WHAT ARE THESE LITTLE PILES OF SOIL I FIND AROUND MY LAWN?
Question: I have these little piles of soil around the lawn. No one has been able to tell me what is making them. David B., Weatherford.
Answer: Those are earthworm castings – soil and manure that have been left behind as earthworms have processed soil in your ground. These are nutrient rich. They will dry and filter back into the soil, carrying the nutrients back into the ground in the process. The earthworms aerate the soil. Rejoice! It’s all a very good thing! (You can even buy earthworm castings.)
WHAT HIT MY BERMUDAGRASS?
Question: What happened to my bermudagrass? It was green and lush until two weeks ago. Now it is dying in this strange pattern. I have maintained this lawn for more than 20 years and it has never looked like this. Help! Elizabeth A., Tarrant County.
Answer: This is the impact of a killing frost (but not cold enough for a killing freeze – that would have turned it brown over the entire lawn). No cause for concern. It will all even out when the first hard freeze rolls in. In the meantime, just smile and tell the neighbors you have changed out to variegated bermuda for a more exciting look.
CAN I PRUNE OUT A BLACK CORE IN THE TOP OF MY PONYTAIL PALM?
Question: I have a ponytail palm that is 29 years old and 8-9 ft. tall. It has formed a dime-sized black center at the very top of the core of the plant. Should I top off the black infected area? Fred F., Tyler.
Answer: Oh, for a photo. If you take the top out of a ponytail it’s going to produce side shoots. That might look really odd. However, if the top has died out, there may not be another option. Next time, please attach a photo so I can give you a better answer.
HOW CAN I ADD BEAUTY TO THIS AREA?
Question: I’m 75 years old and my knees are shot. (But I’m motivated!) A lot of trees and shrubs died out in the front of my house, both in the sun and in the shade. The entire area is full of roots where dead trees and shrubs were removed. How can I add some beauty to the area? Linda S., Plano.
Answer: I don’t know where to begin with my answer. I can only see the one very limited spot in your photo beside a surviving dwarf Burford holly. I don’t know what else is still surviving across the front of your house. It’s possible that starting fresh with new plantings might be the easiest way, even if you had to use smaller specimens to conserve dollars. I just redid some 45-year-old beds in our landscape. They had become rather “tired” looking, and I did exactly that. It’s always amazing how nice a new design can look once you get everything planted, new edging in place and the ground covered in attractive bark mulch.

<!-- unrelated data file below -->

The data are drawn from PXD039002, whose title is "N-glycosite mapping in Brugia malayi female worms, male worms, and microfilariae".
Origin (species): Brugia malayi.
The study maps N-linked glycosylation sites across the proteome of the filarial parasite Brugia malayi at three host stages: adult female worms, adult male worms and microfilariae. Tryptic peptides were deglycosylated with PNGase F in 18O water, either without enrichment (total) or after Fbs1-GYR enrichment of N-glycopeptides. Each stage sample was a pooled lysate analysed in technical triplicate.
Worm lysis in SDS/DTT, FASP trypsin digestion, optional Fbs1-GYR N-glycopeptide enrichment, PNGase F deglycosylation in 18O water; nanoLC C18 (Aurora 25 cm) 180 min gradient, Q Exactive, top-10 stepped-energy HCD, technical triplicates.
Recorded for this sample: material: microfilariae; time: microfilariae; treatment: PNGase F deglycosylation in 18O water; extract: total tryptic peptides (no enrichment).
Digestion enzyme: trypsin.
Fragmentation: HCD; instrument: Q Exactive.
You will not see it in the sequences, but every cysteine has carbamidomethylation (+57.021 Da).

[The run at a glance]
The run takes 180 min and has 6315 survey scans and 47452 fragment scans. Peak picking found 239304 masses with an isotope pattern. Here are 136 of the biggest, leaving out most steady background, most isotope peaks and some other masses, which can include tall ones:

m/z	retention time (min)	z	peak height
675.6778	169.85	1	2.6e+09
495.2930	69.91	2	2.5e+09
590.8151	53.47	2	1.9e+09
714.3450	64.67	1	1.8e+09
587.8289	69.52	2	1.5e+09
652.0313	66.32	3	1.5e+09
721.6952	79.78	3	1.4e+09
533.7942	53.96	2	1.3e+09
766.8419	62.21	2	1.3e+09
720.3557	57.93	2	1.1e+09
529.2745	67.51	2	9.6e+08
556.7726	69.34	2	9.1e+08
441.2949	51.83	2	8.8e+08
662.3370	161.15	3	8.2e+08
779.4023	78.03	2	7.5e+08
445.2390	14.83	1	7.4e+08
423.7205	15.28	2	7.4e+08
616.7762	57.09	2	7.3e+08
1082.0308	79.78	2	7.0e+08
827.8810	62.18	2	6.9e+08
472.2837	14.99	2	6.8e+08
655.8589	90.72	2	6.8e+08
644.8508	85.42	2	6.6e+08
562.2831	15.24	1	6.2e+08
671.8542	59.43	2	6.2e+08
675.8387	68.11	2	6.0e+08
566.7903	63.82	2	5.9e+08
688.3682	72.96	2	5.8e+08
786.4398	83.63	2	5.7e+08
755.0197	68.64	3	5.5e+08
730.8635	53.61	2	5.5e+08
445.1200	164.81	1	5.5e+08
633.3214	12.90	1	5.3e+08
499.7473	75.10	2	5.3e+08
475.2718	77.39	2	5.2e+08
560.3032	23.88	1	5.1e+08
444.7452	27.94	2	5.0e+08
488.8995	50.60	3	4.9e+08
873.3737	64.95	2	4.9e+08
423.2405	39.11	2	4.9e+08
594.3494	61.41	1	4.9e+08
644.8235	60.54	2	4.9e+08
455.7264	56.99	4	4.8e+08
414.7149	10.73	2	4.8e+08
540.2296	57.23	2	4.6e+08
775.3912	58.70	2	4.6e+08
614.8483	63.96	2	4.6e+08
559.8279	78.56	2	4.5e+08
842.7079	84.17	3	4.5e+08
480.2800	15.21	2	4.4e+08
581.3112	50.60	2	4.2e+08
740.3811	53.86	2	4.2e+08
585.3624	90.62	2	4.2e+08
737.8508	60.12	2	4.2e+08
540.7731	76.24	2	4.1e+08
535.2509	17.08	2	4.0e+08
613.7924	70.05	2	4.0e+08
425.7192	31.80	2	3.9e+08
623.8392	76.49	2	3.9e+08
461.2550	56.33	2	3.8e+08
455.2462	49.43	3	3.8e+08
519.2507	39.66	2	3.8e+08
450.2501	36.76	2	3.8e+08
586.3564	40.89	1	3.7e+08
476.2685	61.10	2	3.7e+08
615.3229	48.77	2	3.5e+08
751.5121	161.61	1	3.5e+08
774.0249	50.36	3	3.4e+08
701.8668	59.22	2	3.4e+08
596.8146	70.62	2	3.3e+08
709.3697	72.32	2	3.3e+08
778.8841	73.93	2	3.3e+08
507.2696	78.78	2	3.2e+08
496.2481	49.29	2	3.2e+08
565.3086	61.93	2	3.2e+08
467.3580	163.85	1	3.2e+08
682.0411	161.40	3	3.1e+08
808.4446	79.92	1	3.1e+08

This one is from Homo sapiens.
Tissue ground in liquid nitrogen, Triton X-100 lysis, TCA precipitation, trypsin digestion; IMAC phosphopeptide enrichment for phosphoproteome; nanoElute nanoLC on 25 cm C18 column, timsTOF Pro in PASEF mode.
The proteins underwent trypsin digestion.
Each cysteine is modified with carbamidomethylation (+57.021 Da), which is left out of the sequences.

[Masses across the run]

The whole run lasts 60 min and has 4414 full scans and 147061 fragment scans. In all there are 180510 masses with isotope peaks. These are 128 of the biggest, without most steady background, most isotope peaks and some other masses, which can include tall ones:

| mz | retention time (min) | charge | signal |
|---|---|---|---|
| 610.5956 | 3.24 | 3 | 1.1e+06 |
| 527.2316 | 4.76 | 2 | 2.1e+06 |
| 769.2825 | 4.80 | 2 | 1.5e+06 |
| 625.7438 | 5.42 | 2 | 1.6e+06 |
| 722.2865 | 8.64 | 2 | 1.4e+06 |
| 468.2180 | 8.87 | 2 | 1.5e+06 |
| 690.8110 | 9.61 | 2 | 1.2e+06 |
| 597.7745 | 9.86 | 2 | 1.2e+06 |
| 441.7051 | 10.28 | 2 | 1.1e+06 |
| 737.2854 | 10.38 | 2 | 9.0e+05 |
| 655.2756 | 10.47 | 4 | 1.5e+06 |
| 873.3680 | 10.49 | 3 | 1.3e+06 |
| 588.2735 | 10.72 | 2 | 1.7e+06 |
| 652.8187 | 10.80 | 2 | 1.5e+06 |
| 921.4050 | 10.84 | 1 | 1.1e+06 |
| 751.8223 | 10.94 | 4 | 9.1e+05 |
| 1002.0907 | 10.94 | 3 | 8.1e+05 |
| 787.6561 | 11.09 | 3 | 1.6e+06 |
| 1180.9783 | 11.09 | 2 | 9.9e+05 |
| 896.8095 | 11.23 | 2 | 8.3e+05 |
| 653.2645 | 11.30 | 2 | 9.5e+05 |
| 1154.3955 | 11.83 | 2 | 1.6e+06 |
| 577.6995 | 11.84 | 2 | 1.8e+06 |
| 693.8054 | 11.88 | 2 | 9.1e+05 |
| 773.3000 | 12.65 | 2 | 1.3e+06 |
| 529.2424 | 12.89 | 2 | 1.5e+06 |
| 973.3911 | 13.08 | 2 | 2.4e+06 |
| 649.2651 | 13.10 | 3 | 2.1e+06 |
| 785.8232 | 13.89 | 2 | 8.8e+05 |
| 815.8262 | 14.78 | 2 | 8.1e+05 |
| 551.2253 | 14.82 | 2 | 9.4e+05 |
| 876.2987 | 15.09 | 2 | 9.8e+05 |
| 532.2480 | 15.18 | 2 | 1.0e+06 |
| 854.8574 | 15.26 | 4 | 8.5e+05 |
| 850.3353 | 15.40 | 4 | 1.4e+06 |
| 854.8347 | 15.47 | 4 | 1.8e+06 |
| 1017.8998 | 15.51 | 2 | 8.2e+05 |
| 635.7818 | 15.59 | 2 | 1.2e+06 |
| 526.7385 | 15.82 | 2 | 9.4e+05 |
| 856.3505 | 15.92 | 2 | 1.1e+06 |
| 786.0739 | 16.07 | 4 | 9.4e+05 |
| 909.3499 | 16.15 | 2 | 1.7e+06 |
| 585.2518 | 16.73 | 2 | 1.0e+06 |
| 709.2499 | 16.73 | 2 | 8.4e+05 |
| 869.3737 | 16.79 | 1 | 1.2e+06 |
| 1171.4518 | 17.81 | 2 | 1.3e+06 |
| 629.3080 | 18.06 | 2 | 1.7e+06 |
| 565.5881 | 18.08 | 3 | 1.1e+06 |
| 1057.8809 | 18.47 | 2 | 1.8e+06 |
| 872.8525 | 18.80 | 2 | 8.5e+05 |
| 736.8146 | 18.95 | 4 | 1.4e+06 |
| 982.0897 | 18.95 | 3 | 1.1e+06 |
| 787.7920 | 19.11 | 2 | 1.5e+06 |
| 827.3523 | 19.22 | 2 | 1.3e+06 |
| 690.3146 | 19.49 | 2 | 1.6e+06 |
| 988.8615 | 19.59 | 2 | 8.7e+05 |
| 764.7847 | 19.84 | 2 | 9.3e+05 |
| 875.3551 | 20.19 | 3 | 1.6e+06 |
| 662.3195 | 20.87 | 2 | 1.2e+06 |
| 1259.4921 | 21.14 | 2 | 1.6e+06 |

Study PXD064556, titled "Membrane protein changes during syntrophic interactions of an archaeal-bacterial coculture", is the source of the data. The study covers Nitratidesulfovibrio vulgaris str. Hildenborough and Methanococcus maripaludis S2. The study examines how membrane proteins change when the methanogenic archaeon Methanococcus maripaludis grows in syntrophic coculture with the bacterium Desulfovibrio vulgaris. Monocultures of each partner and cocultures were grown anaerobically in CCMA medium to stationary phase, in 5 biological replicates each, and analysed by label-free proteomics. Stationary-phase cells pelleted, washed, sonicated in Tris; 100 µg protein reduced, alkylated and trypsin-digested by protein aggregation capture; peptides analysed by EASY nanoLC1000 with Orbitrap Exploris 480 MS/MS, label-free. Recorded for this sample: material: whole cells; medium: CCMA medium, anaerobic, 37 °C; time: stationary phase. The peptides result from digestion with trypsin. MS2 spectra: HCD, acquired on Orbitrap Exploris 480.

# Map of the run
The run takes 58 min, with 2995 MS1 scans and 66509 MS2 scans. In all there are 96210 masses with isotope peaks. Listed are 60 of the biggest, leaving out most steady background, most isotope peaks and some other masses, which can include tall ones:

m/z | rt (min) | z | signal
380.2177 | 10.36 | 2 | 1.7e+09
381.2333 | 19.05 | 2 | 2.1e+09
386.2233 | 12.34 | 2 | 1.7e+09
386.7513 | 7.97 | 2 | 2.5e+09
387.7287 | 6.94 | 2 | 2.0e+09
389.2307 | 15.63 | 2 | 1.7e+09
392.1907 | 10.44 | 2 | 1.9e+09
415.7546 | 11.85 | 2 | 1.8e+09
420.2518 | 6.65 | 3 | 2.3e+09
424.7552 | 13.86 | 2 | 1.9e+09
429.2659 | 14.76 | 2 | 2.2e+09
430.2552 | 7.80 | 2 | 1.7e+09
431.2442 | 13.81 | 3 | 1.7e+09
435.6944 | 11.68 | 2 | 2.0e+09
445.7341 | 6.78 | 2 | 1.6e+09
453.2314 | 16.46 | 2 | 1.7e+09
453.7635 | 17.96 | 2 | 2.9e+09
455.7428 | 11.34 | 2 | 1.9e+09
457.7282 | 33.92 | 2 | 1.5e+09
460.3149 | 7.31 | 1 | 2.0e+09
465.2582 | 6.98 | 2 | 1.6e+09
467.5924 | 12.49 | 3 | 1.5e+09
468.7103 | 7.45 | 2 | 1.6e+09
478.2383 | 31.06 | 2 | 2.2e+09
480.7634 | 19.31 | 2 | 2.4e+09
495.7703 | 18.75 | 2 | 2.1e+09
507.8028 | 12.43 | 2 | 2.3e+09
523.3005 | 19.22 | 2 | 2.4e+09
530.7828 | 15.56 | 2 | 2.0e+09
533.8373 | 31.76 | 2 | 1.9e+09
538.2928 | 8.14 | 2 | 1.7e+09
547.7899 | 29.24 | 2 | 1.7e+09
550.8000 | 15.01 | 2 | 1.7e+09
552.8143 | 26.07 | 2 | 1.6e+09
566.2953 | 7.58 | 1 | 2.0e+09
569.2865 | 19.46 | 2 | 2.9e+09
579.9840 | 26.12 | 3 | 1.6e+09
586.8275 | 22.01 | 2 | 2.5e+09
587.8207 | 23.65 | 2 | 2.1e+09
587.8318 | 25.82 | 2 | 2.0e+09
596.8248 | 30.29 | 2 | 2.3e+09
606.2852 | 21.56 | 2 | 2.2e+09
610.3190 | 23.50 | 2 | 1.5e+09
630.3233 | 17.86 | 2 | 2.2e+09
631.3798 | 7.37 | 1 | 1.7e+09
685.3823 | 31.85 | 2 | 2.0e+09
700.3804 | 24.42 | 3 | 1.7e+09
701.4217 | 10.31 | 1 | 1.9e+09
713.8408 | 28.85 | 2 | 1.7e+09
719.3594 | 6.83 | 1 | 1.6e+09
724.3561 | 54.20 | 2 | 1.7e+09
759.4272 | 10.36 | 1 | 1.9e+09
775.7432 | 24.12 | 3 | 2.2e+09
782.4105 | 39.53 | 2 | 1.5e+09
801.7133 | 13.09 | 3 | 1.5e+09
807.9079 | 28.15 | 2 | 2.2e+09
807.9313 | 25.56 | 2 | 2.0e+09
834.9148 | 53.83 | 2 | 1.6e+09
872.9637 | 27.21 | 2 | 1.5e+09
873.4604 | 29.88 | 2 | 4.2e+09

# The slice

If you were to hire a few hard-working young people to pull out the old roots at a time when the soil was very moist after deep, soaking rains it wouldn’t be especially difficult. It might be that your church would know of a group of volunteers or scouts who could do it for you.
Stepping it up to a professional level, the people at Calloway’s can do a nice job of redoing the beds for you – or supplementing what you currently have. Take more comprehensive photos into a store some weekday and discuss this with one of their managers or assistant managers. They have a division within the company for this specific purpose, and they have three stores in Plano. The North Plano store on 121 between Independence and Custer is where a lot of their landscaping work is based. (Calloway’s is an advertiser in e-gardens. As a result, I’m familiar with this service. Other retail nurseries offer similar services.)
Without more details and photos of what you have and what you’re hoping to accomplish, those are my suggestions. Good luck with it all!